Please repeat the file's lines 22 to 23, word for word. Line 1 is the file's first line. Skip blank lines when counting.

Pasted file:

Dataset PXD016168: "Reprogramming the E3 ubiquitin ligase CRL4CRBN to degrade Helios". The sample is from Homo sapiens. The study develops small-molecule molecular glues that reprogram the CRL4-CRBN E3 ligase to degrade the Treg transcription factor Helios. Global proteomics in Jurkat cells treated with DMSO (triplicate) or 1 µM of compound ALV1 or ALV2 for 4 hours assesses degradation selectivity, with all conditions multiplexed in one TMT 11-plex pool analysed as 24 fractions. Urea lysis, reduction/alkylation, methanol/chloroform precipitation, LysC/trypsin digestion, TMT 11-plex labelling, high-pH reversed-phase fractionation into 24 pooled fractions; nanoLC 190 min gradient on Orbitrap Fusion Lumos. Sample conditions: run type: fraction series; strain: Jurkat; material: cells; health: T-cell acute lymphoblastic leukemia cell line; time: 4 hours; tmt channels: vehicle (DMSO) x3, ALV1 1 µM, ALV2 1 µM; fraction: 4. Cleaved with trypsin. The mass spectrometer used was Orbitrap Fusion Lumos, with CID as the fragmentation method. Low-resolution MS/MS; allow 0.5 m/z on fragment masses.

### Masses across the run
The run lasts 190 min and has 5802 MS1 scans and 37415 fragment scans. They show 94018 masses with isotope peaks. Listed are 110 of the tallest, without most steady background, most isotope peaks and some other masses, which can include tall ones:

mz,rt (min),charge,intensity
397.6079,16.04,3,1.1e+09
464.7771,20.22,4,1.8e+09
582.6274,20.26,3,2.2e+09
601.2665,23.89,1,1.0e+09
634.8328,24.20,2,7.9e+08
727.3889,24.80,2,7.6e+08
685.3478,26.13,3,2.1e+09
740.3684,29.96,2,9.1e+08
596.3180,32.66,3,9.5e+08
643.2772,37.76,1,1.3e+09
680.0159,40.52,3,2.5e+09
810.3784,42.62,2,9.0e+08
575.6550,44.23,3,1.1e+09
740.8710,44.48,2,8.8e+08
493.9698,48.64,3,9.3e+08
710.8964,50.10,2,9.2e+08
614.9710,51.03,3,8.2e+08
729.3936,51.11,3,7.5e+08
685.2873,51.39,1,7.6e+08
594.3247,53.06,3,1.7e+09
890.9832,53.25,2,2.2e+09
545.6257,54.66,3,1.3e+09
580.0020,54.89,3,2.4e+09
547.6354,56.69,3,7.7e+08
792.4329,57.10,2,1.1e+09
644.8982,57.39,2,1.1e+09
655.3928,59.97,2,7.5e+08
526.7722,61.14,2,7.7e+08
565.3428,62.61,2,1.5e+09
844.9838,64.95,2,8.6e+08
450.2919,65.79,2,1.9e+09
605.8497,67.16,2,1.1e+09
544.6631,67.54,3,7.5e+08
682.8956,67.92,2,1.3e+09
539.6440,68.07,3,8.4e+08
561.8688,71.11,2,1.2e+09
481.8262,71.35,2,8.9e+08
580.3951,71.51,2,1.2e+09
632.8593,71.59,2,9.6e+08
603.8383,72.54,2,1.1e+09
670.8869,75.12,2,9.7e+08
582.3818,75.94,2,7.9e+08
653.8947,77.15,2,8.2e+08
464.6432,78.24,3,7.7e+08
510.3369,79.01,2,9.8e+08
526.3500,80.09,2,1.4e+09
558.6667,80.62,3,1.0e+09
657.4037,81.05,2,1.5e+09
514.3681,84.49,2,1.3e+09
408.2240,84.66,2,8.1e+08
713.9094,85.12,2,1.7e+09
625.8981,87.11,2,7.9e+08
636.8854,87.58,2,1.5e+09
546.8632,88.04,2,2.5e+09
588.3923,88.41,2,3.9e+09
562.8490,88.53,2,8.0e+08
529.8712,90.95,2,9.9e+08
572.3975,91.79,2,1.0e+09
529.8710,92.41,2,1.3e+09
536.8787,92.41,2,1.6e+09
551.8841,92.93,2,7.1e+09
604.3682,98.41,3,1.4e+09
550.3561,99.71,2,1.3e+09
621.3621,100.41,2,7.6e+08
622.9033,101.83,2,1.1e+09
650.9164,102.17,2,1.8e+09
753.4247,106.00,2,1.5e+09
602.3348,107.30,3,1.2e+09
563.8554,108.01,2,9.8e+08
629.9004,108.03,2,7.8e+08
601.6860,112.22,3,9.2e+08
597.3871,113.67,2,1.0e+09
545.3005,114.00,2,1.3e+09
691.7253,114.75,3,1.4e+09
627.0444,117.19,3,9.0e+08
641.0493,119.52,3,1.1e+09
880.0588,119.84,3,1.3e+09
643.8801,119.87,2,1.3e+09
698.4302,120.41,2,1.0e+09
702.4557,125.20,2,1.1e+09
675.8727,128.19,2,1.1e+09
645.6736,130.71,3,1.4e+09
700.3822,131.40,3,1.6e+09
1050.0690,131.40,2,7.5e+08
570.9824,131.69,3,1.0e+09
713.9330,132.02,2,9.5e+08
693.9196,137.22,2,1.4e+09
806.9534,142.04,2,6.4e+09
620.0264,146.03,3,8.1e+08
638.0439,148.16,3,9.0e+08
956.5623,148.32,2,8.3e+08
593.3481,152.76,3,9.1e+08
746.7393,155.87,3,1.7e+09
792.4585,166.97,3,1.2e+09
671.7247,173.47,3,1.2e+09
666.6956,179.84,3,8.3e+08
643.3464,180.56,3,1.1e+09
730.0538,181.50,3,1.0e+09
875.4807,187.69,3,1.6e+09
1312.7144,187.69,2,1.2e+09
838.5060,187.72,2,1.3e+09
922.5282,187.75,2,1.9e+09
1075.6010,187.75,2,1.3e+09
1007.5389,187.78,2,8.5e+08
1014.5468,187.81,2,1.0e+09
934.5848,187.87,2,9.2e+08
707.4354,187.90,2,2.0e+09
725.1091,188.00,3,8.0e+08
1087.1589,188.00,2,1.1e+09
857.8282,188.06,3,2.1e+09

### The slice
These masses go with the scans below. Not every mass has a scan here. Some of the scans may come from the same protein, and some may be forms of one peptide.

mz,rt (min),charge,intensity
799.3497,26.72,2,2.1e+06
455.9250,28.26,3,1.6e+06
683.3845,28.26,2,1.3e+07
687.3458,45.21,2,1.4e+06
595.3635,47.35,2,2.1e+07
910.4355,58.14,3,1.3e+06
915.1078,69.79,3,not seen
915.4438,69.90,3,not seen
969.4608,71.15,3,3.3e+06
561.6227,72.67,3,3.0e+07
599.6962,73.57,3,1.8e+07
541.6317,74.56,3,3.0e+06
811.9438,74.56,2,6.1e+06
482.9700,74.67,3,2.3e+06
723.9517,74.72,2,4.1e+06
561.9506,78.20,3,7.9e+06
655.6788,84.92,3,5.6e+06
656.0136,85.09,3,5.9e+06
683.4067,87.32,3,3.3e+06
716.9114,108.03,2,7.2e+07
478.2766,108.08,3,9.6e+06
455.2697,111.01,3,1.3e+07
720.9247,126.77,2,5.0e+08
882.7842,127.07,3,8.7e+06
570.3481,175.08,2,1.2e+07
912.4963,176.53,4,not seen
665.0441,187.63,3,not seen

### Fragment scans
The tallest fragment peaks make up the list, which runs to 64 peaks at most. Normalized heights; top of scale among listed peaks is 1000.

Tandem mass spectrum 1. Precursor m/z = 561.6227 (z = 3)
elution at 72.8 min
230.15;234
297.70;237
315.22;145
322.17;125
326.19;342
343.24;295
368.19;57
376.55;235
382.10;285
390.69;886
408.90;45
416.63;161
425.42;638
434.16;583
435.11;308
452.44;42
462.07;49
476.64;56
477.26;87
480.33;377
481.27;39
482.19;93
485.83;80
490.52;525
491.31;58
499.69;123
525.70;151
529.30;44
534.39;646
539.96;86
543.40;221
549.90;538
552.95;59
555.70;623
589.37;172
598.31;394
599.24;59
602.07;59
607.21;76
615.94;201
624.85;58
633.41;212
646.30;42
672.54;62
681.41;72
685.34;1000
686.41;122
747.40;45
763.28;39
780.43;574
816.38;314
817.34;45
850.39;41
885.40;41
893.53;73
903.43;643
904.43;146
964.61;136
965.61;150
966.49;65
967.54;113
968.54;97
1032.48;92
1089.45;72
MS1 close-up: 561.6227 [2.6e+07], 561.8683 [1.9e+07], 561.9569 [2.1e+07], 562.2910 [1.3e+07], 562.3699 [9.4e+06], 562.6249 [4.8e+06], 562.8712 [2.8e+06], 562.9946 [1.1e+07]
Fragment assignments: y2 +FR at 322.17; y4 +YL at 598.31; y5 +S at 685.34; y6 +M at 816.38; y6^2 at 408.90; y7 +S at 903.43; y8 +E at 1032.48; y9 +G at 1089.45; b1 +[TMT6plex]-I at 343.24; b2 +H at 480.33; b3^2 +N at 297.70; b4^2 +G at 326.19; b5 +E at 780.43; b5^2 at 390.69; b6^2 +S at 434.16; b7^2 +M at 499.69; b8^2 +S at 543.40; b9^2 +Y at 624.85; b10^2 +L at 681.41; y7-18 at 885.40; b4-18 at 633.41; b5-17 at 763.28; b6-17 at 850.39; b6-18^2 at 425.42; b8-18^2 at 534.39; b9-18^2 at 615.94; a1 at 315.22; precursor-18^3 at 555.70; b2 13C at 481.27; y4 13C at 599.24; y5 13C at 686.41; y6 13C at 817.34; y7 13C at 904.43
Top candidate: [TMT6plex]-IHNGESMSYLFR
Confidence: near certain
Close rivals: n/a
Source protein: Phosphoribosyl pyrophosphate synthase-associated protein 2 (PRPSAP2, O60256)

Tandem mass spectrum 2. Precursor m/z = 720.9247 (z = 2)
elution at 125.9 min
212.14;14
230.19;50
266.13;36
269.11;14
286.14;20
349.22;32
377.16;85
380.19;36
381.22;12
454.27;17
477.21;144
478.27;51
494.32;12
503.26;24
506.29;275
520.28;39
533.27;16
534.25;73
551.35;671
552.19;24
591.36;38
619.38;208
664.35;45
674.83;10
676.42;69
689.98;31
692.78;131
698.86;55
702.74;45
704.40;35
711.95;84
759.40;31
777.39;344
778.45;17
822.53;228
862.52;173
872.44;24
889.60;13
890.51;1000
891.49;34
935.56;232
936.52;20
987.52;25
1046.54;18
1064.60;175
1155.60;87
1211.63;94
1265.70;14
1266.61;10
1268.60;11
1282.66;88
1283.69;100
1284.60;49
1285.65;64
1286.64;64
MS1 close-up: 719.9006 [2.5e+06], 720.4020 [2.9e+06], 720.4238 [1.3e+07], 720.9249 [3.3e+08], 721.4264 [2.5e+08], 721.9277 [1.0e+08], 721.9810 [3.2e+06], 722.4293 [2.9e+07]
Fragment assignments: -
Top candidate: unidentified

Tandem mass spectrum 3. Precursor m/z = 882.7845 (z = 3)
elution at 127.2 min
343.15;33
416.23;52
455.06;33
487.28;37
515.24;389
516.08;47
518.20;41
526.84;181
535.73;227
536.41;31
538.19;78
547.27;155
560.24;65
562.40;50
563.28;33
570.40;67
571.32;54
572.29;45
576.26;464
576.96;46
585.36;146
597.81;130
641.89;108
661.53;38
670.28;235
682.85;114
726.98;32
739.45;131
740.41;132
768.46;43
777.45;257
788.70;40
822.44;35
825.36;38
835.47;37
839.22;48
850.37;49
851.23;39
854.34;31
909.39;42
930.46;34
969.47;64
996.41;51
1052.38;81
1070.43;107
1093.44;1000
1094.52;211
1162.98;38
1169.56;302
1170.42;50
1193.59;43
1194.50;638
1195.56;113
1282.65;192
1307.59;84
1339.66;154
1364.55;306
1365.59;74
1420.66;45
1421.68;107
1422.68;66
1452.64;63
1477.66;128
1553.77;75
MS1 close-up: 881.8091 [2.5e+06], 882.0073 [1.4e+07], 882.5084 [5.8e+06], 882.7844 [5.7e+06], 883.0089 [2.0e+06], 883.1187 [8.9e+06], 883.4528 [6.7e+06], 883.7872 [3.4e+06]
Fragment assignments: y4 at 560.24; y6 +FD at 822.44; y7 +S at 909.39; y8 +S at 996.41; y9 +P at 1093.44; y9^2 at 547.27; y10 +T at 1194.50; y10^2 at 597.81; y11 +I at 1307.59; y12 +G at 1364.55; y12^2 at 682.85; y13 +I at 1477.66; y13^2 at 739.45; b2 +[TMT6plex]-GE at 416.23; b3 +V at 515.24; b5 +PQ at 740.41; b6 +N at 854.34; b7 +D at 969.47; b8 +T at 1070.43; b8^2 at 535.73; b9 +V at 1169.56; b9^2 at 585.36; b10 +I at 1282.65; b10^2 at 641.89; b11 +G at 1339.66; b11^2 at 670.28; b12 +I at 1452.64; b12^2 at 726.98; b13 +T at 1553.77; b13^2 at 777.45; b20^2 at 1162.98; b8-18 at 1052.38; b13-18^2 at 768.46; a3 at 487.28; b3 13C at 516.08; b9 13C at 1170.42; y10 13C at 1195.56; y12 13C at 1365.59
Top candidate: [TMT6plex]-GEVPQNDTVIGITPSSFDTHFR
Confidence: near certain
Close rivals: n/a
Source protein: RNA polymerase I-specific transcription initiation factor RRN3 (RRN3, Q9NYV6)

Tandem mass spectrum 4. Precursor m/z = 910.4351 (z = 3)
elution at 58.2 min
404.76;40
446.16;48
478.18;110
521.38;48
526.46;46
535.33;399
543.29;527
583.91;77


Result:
729.3936,51.11,3,7.5e+08
685.2873,51.39,1,7.6e+08